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Saudi Arabia recruited Twitter workers to spy on users, feds say

Former Twitter workers accused of spying

San Francisco — Saudi Arabia's government recruited two Twitter employees to get personal account information on some of their critics, prosecutors with the U.S. Department of Justice said Wednesday.

A complaint unsealed in U.S. District Court in San Francisco detailed a coordinated effort by Saudi government officials to recruit employees at the social media giant to look up the private data of thousands of Twitter accounts. The accounts included those of a popular journalist with more than 1 million followers and other prominent government critics.

It also alleged that the employees — whose jobs did not require access to Twitter users' private information — were rewarded with a designer watch and tens of thousands of dollars funneled into secret bank accounts. They were charged with acting as agents of Saudi Arabia without registering with the U.S. government.

Ahmad Abouammo, who left his job as the media partnership manager responsible for Twitter's Middle East region in 2015, was also charged with falsifying documents and making false statements when questioned by FBI agents. He allegedly set up a limited liability company to receive $100,000 transmitted by a Saudi foreign official.

Within one week of his meeting the official in London, Abouammo started accessing private Twitter user information of interest to the Saudi royal family, prosecutors claim.

Abouammo, who is now listed as an inmate in the SeaTac federal detention center in Seattle, was expected to make his initial court appearance in federal court Wednesday afternoon.

In a statement, a Twitter spokesperson thanked the FBI and the Justice Department for their support in the investigation.

"We recognize the lengths bad actors will go to try and undermine our service," the statement said. "Our company limits access to sensitive account information to a limited group of trained and vetted employees. We understand the incredible risks faced by many who use Twitter to share their perspectives with the world and to hold those in power accountable. We have tools in place to protect their privacy and their ability to do their vital work. We're committed to protecting those who use our service to advocate for equality, individual freedoms, and human rights."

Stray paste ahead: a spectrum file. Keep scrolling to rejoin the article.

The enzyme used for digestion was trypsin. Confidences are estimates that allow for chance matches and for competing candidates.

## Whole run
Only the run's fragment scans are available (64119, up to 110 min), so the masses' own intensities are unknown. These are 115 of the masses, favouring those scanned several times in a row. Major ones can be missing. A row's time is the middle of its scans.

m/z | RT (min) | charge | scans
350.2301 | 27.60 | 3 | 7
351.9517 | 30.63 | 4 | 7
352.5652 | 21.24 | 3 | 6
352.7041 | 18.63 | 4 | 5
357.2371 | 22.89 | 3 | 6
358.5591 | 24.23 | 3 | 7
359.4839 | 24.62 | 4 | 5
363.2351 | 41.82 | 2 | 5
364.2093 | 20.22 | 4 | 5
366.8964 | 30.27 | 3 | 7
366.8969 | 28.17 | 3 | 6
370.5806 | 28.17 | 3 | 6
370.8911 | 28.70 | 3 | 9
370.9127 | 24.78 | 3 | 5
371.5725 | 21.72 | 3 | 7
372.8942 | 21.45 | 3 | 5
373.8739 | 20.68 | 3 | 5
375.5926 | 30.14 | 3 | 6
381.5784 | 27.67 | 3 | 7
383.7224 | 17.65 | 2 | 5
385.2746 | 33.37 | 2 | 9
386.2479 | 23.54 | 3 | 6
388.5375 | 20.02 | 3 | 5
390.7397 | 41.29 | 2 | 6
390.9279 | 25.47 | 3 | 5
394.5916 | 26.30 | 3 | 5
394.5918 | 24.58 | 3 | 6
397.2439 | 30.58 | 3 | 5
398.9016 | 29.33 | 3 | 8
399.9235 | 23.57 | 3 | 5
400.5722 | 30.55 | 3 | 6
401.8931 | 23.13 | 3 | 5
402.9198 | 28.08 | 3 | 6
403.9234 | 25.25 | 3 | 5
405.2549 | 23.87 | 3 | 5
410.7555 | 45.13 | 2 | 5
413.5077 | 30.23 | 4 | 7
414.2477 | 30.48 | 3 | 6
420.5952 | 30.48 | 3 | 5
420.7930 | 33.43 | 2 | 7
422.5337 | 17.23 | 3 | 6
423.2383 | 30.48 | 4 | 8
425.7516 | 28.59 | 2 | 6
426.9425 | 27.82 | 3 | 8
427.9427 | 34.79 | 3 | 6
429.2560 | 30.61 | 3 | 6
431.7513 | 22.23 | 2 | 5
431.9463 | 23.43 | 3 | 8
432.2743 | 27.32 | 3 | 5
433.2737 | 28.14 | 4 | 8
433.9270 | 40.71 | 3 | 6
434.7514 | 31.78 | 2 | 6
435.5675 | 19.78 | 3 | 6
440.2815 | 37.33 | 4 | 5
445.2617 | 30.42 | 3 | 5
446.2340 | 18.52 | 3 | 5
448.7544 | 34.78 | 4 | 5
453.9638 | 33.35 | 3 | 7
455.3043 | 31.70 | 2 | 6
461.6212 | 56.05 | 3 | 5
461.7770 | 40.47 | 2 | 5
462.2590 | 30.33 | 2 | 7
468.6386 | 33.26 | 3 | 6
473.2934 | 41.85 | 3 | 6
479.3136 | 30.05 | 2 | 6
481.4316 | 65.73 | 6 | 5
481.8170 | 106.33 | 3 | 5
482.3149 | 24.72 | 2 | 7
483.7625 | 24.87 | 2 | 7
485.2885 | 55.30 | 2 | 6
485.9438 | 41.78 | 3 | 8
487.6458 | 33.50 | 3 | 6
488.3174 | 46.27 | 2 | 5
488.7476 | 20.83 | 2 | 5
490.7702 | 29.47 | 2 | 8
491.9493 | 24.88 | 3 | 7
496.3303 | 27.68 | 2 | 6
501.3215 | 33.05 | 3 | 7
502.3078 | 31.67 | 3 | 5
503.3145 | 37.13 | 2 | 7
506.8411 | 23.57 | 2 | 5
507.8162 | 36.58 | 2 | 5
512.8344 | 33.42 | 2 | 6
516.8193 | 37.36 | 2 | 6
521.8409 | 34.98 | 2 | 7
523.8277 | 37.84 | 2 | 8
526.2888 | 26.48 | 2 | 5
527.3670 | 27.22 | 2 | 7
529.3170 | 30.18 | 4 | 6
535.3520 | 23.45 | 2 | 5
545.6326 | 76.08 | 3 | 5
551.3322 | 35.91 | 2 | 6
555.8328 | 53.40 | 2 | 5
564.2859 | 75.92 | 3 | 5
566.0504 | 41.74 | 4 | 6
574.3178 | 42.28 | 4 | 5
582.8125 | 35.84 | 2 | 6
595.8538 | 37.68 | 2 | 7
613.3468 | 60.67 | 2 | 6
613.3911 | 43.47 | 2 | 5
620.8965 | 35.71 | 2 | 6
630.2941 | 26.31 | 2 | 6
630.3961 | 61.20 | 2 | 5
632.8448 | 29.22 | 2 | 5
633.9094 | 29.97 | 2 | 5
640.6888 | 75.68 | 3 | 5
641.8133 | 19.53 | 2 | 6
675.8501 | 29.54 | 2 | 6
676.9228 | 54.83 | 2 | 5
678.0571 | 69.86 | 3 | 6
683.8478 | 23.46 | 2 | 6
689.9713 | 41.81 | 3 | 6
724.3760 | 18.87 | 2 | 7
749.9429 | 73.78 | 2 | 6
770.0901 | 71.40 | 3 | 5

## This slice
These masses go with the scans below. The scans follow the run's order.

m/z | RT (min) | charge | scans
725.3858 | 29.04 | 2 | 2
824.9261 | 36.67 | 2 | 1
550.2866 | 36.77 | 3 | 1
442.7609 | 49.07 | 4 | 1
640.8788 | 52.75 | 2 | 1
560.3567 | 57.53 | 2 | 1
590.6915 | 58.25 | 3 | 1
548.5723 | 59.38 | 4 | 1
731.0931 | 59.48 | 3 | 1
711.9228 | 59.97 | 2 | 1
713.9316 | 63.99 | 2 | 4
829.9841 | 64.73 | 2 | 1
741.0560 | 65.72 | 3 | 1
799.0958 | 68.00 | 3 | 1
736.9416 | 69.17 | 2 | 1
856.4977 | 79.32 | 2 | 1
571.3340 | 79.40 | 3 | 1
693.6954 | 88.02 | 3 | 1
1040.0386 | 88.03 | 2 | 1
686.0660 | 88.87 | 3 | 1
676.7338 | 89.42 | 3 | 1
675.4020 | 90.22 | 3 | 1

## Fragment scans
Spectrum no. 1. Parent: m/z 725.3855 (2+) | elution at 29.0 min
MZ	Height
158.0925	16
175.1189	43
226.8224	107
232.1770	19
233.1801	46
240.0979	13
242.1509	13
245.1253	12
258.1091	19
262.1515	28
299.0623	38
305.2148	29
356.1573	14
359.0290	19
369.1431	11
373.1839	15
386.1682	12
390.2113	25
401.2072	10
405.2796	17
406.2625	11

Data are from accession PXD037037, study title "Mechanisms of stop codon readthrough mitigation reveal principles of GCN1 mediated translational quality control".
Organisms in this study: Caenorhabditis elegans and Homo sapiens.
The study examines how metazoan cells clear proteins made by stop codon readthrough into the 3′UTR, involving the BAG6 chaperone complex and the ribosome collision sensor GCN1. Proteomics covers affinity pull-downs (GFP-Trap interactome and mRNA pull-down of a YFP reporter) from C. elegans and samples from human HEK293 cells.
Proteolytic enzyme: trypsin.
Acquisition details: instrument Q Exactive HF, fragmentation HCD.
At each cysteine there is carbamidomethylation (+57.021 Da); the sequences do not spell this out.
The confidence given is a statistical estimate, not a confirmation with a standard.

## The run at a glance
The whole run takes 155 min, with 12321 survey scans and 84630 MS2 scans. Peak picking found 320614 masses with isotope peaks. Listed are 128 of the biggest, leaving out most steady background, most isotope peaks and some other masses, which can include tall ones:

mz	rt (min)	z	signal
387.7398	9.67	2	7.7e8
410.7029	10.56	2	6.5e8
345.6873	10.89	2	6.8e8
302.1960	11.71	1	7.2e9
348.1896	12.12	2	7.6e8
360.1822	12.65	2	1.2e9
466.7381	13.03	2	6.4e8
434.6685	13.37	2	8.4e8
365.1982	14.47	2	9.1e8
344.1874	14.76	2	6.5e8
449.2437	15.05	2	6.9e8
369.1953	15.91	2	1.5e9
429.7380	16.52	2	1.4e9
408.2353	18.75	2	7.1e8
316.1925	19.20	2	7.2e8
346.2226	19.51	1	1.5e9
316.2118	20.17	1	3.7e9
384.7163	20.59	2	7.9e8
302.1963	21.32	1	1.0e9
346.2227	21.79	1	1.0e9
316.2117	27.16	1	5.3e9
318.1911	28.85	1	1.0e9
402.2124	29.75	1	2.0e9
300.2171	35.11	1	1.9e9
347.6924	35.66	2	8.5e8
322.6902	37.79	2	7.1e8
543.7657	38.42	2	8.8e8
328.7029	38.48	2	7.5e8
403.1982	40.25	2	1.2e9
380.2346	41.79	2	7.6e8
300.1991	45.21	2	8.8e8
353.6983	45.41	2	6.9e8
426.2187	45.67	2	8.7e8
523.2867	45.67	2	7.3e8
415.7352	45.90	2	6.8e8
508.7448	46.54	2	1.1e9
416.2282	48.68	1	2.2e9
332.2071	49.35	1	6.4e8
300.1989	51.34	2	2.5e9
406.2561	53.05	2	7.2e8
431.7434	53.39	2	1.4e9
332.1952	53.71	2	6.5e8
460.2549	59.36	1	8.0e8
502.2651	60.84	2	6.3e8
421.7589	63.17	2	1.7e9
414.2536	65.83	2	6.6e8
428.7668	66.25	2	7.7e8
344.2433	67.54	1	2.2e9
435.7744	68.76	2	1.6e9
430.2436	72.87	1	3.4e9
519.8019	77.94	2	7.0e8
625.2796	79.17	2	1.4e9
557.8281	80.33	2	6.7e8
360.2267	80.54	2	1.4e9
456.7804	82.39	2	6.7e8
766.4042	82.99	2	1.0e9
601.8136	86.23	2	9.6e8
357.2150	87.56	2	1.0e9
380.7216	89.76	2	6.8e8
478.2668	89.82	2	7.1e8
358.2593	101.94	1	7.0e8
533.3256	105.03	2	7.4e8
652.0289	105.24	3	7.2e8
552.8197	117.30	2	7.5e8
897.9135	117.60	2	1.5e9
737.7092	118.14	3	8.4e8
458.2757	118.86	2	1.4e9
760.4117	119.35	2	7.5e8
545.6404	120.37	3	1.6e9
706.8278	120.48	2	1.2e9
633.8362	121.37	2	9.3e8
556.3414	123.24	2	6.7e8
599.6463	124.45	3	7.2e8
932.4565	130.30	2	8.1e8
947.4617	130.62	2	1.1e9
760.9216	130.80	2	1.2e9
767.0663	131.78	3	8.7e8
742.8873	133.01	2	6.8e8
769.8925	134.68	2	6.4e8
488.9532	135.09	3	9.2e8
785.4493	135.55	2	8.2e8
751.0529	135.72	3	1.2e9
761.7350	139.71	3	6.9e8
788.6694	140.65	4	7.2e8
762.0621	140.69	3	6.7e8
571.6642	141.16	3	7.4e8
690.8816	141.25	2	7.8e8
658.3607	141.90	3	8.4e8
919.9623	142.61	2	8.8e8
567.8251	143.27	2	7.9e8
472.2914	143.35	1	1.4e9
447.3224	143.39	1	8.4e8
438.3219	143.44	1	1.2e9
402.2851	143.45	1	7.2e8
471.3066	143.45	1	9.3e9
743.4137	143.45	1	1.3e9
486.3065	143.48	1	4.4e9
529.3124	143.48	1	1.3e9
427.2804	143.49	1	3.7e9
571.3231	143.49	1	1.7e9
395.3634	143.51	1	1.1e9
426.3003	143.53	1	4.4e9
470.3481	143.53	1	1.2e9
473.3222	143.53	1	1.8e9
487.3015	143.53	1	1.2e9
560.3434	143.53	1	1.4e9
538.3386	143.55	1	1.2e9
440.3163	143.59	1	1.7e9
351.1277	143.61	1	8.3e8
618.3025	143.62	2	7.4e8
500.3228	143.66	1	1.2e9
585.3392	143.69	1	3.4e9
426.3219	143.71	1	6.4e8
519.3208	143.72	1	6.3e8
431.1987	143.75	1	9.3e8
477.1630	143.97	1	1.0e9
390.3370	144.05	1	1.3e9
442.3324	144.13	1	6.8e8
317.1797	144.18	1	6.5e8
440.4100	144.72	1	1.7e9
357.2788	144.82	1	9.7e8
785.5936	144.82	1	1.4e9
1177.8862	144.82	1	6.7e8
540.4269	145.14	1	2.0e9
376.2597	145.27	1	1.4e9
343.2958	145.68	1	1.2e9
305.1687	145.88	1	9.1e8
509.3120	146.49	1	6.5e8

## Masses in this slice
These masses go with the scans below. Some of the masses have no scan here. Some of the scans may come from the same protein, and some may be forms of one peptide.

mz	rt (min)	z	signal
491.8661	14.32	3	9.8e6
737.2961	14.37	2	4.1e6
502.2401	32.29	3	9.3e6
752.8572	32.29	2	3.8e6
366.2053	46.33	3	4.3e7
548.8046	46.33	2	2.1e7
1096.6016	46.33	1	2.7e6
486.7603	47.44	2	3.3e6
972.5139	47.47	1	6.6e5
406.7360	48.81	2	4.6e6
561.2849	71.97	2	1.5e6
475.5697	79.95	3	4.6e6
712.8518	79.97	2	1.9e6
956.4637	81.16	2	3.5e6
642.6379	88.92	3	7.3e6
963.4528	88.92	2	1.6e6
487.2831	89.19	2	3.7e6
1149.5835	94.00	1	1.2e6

Thousands of Twitter users potentially compromised

Investigators also alleged that a Saudi working as a social media adviser for the Saudi royal family in 2015 recruited Twitter engineer Ali Alzabarah by flying him to Washington, D.C., for a private meeting with an unnamed member of the family.

"Within one week of returning to San Francisco, Alzabarah began to access without authorization private data of Twitter users en masse," the complaint said.

The effort included the user data of over 6,000 Twitter users, including at least 33 usernames for which Saudi Arabian law enforcement had submitted emergency disclosure requests to Twitter, investigators said. 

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A Twitter security engineer told the FBI that Alzabarah, whose job was to maintain the site, had no "legitimate business purpose" to access the user accounts, according to the complaint.

After being confronted by his supervisors at Twitter, Alzabarah allegedly admitted to accessing user data and said he did it out of curiosity. Twitter then seized his work laptop and placed him on administrative leave, escorting him from the building.

The next day, he flew to Saudi Arabia with his wife and daughter, allegedly emailing Twitter his resignation while on the flight. Alzabarah has not returned to the U.S., investigators said. A warrant for his arrest was issued as part of the complaint.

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